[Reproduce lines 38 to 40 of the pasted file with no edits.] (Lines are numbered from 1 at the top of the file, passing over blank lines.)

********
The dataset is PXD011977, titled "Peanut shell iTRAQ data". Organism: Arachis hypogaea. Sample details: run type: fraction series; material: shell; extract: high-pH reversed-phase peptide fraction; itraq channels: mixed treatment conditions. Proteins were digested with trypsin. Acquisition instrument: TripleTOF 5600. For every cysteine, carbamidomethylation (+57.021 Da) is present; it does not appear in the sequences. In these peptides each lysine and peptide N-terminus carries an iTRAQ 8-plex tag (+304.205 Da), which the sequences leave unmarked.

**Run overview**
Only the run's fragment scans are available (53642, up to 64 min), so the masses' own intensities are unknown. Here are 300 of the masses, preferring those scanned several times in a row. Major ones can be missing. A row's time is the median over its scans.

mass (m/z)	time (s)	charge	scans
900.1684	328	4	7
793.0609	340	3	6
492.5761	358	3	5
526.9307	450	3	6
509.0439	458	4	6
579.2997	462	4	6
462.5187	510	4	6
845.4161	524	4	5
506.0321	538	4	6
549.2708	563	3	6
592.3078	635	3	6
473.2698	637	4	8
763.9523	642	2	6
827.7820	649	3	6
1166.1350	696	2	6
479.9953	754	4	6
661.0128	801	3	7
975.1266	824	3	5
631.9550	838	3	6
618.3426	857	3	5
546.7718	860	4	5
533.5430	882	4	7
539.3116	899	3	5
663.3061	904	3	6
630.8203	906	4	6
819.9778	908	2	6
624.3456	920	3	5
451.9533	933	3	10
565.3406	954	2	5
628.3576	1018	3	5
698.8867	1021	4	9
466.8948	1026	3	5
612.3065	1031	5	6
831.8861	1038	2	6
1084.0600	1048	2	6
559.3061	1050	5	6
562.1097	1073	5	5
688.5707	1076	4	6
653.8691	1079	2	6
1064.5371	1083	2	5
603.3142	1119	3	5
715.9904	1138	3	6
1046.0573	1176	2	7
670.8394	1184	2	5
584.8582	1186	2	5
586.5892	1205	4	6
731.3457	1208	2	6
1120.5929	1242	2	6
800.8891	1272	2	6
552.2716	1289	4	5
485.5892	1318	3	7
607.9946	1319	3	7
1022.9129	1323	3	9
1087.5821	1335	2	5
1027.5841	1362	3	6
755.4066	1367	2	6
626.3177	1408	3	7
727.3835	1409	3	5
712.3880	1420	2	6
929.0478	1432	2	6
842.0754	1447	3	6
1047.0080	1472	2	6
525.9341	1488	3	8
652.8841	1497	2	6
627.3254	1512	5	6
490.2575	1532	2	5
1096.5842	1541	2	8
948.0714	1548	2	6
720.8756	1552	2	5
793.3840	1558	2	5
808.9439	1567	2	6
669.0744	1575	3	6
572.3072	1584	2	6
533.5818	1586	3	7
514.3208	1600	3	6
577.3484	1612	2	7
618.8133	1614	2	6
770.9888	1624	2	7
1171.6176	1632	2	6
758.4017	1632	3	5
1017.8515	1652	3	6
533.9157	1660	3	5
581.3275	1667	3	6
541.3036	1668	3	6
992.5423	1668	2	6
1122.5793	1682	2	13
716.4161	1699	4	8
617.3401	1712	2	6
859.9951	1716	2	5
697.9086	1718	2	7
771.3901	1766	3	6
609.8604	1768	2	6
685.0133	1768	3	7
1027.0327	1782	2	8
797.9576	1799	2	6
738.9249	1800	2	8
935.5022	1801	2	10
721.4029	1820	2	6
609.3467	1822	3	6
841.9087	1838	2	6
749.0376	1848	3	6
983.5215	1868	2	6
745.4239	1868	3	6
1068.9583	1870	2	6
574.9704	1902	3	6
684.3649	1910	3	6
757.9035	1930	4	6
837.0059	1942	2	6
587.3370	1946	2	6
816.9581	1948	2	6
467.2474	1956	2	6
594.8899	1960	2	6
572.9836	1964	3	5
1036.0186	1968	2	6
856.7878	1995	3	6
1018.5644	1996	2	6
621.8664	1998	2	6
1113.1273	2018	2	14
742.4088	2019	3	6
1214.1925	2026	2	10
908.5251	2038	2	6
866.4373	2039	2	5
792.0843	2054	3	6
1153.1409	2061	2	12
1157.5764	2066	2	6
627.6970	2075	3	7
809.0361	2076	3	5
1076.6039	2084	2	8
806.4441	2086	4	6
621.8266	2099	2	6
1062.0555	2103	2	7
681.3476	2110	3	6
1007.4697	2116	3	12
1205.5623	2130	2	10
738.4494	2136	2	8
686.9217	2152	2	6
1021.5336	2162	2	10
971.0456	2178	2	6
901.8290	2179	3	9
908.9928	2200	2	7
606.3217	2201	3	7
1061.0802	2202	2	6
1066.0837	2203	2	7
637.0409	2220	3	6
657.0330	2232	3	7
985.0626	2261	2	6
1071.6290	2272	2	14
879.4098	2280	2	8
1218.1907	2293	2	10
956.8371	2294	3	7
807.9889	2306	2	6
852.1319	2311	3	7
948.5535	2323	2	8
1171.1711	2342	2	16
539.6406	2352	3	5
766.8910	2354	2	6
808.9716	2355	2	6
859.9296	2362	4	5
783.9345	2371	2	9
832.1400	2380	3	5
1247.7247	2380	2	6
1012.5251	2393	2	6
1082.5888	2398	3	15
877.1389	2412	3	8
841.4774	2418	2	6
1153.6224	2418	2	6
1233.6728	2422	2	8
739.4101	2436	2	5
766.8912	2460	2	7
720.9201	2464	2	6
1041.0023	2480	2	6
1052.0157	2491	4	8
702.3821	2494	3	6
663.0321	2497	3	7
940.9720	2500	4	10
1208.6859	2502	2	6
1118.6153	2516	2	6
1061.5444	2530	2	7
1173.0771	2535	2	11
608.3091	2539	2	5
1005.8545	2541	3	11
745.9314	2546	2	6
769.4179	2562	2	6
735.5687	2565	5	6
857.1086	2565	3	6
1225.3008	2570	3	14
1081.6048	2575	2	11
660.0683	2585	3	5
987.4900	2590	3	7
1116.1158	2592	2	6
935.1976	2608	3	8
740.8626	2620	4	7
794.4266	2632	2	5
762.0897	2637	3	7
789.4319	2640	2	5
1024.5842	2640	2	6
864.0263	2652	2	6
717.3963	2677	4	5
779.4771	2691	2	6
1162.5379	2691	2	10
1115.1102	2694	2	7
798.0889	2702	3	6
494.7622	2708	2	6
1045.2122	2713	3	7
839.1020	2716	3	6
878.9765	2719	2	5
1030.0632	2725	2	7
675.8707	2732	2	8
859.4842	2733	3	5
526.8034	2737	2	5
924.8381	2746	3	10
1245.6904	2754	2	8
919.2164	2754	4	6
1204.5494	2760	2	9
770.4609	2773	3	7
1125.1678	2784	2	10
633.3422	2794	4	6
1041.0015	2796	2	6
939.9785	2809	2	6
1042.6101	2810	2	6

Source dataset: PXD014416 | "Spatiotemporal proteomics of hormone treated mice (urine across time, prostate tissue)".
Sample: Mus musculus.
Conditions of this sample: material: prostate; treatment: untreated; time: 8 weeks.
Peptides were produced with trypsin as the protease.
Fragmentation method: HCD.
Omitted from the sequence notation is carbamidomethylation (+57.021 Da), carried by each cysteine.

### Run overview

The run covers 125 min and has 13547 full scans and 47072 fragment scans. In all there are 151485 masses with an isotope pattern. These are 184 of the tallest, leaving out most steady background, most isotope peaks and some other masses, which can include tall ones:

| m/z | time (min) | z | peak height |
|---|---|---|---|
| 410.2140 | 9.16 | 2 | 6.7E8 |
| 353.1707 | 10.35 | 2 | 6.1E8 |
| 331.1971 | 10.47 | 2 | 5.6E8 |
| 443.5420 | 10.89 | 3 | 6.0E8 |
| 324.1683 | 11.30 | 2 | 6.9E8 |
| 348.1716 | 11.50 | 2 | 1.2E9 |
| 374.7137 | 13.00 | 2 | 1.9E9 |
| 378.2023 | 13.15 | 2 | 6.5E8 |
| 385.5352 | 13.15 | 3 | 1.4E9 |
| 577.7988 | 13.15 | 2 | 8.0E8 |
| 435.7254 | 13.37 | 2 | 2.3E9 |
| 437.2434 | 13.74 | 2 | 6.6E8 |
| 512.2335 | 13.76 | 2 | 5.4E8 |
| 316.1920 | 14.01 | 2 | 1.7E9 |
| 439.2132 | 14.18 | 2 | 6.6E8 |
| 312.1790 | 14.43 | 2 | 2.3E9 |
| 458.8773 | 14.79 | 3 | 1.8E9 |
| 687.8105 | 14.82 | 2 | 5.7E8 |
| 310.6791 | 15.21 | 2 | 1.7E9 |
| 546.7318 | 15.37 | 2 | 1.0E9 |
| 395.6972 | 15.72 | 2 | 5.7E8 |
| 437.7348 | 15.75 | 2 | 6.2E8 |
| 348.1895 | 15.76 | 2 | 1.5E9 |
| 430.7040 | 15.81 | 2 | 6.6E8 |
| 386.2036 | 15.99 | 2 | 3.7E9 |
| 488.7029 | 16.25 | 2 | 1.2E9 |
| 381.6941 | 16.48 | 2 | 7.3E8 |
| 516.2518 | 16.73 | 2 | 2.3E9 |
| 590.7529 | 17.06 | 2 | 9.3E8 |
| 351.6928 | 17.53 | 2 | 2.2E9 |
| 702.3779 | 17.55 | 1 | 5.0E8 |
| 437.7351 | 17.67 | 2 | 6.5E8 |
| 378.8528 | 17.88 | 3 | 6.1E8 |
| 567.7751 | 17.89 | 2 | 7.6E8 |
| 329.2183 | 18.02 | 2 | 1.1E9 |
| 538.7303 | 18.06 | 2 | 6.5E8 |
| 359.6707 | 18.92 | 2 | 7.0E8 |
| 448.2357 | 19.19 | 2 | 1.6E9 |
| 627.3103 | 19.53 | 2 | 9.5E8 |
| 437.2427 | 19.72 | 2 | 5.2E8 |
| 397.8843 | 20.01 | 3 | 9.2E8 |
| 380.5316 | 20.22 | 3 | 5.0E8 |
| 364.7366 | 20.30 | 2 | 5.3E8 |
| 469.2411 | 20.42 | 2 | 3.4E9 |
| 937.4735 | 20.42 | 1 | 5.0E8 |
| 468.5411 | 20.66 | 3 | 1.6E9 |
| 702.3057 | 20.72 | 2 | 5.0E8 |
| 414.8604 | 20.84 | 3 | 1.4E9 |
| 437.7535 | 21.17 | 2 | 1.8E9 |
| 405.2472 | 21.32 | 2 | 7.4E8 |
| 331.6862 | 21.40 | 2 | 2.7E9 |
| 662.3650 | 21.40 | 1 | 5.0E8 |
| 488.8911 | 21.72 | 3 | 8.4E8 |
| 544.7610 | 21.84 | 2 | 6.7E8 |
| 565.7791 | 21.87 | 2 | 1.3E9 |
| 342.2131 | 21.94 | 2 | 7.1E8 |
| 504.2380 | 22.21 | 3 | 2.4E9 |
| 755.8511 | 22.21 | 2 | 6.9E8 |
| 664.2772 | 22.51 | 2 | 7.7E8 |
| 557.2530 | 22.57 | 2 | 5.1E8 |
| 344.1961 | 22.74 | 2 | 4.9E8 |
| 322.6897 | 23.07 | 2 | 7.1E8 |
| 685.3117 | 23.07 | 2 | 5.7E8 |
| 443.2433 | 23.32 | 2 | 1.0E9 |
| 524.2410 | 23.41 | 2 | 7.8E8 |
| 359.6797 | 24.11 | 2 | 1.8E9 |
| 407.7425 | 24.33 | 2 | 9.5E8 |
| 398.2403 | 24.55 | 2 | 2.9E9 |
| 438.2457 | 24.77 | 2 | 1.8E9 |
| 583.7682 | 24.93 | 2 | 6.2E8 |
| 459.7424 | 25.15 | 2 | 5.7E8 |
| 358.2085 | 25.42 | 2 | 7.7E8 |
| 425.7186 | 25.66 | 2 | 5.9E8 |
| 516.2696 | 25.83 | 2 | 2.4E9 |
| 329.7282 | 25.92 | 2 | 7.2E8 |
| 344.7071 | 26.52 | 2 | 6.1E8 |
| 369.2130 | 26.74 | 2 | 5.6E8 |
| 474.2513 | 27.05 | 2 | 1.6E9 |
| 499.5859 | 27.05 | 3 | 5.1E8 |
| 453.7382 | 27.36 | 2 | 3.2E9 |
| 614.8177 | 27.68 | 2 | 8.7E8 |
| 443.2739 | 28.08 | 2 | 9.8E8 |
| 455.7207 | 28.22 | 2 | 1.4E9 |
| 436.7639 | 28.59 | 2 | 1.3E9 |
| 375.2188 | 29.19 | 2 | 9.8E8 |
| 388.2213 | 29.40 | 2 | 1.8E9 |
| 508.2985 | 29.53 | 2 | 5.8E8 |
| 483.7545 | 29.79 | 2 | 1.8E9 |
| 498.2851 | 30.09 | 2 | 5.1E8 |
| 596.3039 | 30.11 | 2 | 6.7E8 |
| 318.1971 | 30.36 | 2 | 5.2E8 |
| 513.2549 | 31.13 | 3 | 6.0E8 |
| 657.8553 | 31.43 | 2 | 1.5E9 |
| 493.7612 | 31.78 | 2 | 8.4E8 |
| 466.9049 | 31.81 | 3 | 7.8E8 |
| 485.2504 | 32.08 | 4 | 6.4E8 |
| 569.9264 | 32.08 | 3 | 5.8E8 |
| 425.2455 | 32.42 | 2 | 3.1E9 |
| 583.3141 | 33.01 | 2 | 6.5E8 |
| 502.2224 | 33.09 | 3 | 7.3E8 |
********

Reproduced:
831.8861	1038	2	6
1084.0600	1048	2	6
559.3061	1050	5	6